Friday, March 28, 2008

Comics Out March 26, 2008

All Star Superman 10. Though I thought the last issue of this, published many wagons ago, was weak (click the links to see the review), this one was quite good and renewed my thought that I had back when issue two came out that this is the definitive Superman in the way Dark Knight Returns is the definitive Batman. I will have to read them all again when the series is done -- probably when DC talks me into paying for the whole series again in "Absolute" form.

As for the specifics of this issue: Much of this issue is about the power of words and images: the sick kids at the hospital draw pictures of Superman, he writes his will out, the sphere thing talks in advanced text messaging, Superman copies the "letters" of his DNA code, Clark Kent gets the story of the century at the end; on the pocket universe (Nebolah?), our world -- the "world without Superman" (nice retool of a bad title) -- creation is the theme: art on cave walls and sculptures, the idea that we could potentially be as great as our created Gods (from a Renaissance hermetic text I cannot remember the name of just now, but I have it in a Bloom book somewhere), Nietzsche (a bit of a cliche, but still, I suppose it has to be there), the invention of Superman because he does not exist. The empty space on the first panel with the goth girl, and the way her colors clashed with Superman as he instantly appears behind her, was very well done. The "lighting" on the cover is amazing -- Jamie Grant is amazing -- and I really like that Earth has weather, since it rarely does when shown on images like this (I am always reminded of the Mystery Science Theater 3000 line at the Universal logo: "it's the nicest weather Earth's ever had"). The only thing that rang false was Lex Luthor reading a bad self help book -- I would have thought he would have thought that beneath him. Excellent that he says nothing, in any case. All in all it felt like a much better version of that "Superman" issue of Astro City where Samaritan is so harried he has so little time for loved ones (one of the first issues; my memory is not that good).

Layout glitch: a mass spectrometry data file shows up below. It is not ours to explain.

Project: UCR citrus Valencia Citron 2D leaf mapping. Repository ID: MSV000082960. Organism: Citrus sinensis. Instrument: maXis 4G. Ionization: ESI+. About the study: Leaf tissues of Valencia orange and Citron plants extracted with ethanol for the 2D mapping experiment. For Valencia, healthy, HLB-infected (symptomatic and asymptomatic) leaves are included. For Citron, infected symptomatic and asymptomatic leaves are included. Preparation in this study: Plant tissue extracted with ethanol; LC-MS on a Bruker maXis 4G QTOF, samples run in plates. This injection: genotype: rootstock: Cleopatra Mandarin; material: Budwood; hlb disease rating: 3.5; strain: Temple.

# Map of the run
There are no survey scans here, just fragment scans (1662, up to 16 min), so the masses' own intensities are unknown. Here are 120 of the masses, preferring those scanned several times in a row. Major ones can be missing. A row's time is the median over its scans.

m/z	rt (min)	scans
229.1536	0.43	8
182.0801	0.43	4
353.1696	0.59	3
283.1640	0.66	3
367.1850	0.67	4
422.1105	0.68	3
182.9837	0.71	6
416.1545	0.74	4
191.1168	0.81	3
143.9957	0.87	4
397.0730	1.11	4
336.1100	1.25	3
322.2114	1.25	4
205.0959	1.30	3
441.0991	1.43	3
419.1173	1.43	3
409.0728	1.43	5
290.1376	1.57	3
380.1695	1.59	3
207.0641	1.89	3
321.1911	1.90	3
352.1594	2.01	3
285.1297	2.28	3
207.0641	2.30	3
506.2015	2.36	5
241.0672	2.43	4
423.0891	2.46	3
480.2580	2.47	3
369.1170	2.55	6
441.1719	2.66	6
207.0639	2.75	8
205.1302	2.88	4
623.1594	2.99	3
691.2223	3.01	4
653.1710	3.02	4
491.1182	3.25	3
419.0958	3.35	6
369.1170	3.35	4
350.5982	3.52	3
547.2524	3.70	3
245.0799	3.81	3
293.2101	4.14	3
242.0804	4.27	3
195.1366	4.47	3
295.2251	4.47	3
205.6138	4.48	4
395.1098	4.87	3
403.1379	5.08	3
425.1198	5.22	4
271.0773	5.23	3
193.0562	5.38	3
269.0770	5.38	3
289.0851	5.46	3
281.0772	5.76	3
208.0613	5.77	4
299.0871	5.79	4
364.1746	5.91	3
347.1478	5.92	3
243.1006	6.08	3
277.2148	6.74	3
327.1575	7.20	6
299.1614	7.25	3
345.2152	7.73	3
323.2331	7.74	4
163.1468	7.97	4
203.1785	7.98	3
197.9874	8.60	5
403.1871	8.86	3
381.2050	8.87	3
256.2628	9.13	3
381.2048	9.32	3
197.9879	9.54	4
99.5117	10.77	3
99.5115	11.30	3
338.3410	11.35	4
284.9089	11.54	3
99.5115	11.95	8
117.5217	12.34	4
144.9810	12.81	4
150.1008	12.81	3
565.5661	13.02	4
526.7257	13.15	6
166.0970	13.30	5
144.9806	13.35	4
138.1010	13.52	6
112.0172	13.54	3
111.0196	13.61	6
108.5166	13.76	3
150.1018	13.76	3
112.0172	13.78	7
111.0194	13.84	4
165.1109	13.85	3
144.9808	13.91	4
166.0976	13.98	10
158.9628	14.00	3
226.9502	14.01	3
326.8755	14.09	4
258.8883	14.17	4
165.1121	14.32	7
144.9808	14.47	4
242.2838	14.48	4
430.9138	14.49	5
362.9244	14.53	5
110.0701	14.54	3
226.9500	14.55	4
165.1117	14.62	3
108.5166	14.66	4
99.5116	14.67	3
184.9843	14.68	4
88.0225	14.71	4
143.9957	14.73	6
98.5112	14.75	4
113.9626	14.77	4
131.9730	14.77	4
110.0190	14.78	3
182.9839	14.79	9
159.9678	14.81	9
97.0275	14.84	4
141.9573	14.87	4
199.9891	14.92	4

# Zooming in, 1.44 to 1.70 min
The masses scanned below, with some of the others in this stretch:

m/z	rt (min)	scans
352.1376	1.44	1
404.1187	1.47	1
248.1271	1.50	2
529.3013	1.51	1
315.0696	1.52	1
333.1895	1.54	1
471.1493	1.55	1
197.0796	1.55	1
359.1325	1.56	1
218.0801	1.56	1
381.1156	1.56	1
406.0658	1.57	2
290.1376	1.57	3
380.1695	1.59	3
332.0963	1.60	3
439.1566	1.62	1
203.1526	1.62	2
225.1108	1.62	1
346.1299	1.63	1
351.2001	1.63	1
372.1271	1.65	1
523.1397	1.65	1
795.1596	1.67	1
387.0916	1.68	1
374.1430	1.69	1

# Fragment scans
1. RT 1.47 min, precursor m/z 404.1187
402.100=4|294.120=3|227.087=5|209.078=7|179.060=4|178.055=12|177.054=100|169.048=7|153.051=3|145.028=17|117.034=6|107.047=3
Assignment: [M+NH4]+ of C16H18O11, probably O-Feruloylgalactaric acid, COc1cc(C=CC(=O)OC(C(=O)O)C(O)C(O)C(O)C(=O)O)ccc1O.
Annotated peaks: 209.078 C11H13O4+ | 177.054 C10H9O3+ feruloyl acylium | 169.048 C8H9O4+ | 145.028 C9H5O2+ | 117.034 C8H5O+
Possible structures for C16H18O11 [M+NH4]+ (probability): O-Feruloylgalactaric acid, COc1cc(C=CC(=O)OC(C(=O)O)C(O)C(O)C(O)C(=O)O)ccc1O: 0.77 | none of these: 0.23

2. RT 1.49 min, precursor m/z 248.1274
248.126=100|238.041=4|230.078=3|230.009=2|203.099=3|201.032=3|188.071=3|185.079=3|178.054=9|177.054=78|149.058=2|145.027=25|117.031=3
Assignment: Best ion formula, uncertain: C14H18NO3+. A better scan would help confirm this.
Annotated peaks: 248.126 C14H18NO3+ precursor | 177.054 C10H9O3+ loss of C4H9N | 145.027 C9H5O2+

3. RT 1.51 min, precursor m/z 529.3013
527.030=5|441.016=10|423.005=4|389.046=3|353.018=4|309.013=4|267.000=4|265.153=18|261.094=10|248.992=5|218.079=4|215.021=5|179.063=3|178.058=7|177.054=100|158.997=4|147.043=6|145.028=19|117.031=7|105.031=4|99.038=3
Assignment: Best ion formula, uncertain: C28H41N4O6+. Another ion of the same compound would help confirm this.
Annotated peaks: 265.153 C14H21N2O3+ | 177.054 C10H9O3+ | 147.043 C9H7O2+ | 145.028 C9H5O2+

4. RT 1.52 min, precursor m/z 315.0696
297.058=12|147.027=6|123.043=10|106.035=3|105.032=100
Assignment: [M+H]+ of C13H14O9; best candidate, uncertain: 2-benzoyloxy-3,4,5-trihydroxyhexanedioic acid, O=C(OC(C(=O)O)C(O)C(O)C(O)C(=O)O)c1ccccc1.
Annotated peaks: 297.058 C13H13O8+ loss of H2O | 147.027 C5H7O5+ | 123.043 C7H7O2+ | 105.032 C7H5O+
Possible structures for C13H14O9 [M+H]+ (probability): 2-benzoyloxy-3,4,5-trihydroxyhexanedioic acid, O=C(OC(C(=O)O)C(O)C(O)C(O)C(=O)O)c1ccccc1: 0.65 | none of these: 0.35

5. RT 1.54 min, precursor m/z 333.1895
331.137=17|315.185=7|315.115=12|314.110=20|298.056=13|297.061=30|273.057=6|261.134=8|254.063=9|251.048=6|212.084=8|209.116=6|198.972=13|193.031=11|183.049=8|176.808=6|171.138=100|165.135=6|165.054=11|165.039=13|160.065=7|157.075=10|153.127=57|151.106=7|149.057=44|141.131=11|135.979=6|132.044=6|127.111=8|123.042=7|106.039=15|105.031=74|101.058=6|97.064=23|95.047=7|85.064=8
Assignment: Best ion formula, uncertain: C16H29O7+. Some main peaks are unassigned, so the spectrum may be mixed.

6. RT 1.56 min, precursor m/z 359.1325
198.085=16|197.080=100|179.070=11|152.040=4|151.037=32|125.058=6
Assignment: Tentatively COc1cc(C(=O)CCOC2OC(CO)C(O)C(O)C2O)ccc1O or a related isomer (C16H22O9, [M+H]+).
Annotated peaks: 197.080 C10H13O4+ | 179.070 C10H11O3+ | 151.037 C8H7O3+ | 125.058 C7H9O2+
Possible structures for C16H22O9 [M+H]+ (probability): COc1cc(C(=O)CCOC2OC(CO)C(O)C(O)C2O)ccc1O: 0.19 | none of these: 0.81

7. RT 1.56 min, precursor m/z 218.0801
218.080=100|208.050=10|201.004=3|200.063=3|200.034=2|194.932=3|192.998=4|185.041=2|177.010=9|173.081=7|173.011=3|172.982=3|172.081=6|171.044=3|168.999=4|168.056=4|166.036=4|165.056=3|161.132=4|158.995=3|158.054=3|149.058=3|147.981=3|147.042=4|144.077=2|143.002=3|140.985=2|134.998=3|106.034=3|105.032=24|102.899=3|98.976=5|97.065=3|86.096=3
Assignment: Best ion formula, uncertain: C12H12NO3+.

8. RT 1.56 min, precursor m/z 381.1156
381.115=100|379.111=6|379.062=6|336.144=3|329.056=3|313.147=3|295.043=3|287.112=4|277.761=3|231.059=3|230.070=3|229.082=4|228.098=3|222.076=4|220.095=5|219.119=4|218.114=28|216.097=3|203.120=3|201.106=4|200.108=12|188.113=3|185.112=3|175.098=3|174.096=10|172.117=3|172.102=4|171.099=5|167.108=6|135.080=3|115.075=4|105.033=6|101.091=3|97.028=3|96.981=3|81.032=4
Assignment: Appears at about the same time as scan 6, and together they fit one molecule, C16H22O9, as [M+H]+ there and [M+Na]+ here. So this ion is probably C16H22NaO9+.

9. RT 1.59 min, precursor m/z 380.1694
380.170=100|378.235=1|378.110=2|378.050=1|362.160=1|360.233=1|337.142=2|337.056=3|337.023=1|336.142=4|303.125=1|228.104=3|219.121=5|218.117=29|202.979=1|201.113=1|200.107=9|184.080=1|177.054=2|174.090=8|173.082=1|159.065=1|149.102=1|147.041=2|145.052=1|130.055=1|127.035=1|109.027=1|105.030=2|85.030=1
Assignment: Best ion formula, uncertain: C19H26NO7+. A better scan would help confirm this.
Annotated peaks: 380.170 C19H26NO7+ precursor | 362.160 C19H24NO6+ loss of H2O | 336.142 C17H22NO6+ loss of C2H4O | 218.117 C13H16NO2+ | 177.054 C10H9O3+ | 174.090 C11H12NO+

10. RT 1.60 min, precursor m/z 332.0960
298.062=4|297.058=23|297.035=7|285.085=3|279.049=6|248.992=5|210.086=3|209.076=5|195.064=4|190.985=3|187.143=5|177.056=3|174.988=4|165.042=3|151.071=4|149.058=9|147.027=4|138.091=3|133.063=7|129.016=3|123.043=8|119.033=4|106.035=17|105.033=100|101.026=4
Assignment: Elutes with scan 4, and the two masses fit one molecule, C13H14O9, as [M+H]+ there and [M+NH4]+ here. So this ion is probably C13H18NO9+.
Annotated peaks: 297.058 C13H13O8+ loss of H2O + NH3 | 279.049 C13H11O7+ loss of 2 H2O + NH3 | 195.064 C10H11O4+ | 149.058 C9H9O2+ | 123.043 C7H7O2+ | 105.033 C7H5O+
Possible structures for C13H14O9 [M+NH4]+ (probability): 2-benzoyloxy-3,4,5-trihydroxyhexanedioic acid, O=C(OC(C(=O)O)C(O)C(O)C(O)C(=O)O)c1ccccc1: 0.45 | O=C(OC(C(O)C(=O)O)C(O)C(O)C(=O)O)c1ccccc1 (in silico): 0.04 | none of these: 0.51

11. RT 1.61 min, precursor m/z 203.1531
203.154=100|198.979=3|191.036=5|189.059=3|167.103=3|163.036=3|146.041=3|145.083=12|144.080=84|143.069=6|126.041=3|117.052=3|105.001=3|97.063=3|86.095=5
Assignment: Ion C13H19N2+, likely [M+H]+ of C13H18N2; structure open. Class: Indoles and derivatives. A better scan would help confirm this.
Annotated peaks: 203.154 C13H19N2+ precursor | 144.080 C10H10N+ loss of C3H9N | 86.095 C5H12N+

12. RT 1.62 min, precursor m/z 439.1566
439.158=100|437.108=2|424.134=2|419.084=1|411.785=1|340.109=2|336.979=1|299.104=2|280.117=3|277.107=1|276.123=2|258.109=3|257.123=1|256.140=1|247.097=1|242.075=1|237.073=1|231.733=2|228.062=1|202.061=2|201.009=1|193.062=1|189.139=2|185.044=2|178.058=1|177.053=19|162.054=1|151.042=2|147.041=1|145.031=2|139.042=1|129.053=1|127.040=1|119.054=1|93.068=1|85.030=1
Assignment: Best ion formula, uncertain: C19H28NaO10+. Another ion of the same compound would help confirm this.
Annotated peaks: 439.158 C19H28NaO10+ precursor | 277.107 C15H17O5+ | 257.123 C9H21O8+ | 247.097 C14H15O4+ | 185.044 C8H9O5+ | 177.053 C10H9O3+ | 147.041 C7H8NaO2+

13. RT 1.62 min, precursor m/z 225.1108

I know a lot of people don't like All Star Batman, and I know the publishing delays on the All Star books can get silly, but for my mind this is a much better thing than Marvel's Ultimate line: great creators working on prestige versions recognizable superheroes without all the absurd continuity. The Ultimate line had something like that for a minute, but once you start getting your issue numbers on individual books into the triple digits I can't help but think that you may have missed the point.

In Comics News a judge awarded Jerry Siegel's heirs the copyright to the Superman material in Action Comics #1. I am not quite sure what that means but the New York Times says it could go the same way for the Schusters and then "After 2013, Time Warner couldn’t exploit any new Superman-derived works without a licence from the Siegels and Shusters,” said Toberoff, who also represents the Shuster estate." Newsarama also has a big interview with Mark Millar, who I am sick of, and a preview of Secret Invasion #1, which I do not really care about. I am trying to cut down on comics I am not crazy about.

15 comments:

scott s said...

All Star Superman was one of the best single issues of a comic I've ever read. The Nietzsche pic was a little ridiculous, but Superman legitimately "becomes who he is" in this series. I was amazed at how emotional I got reading it; I think I cared about Superman for the first time in my life.

Ultimate Matt said...

I agree; this instantly became both one of my favorite Superman stories, as well as one of favorite Morrison stories.

Mitch said...

Me three. A great, great, great issue. I love the idea that Superman created OUR Earth and the comparison between Planet Q and the Bottle City of Kandor.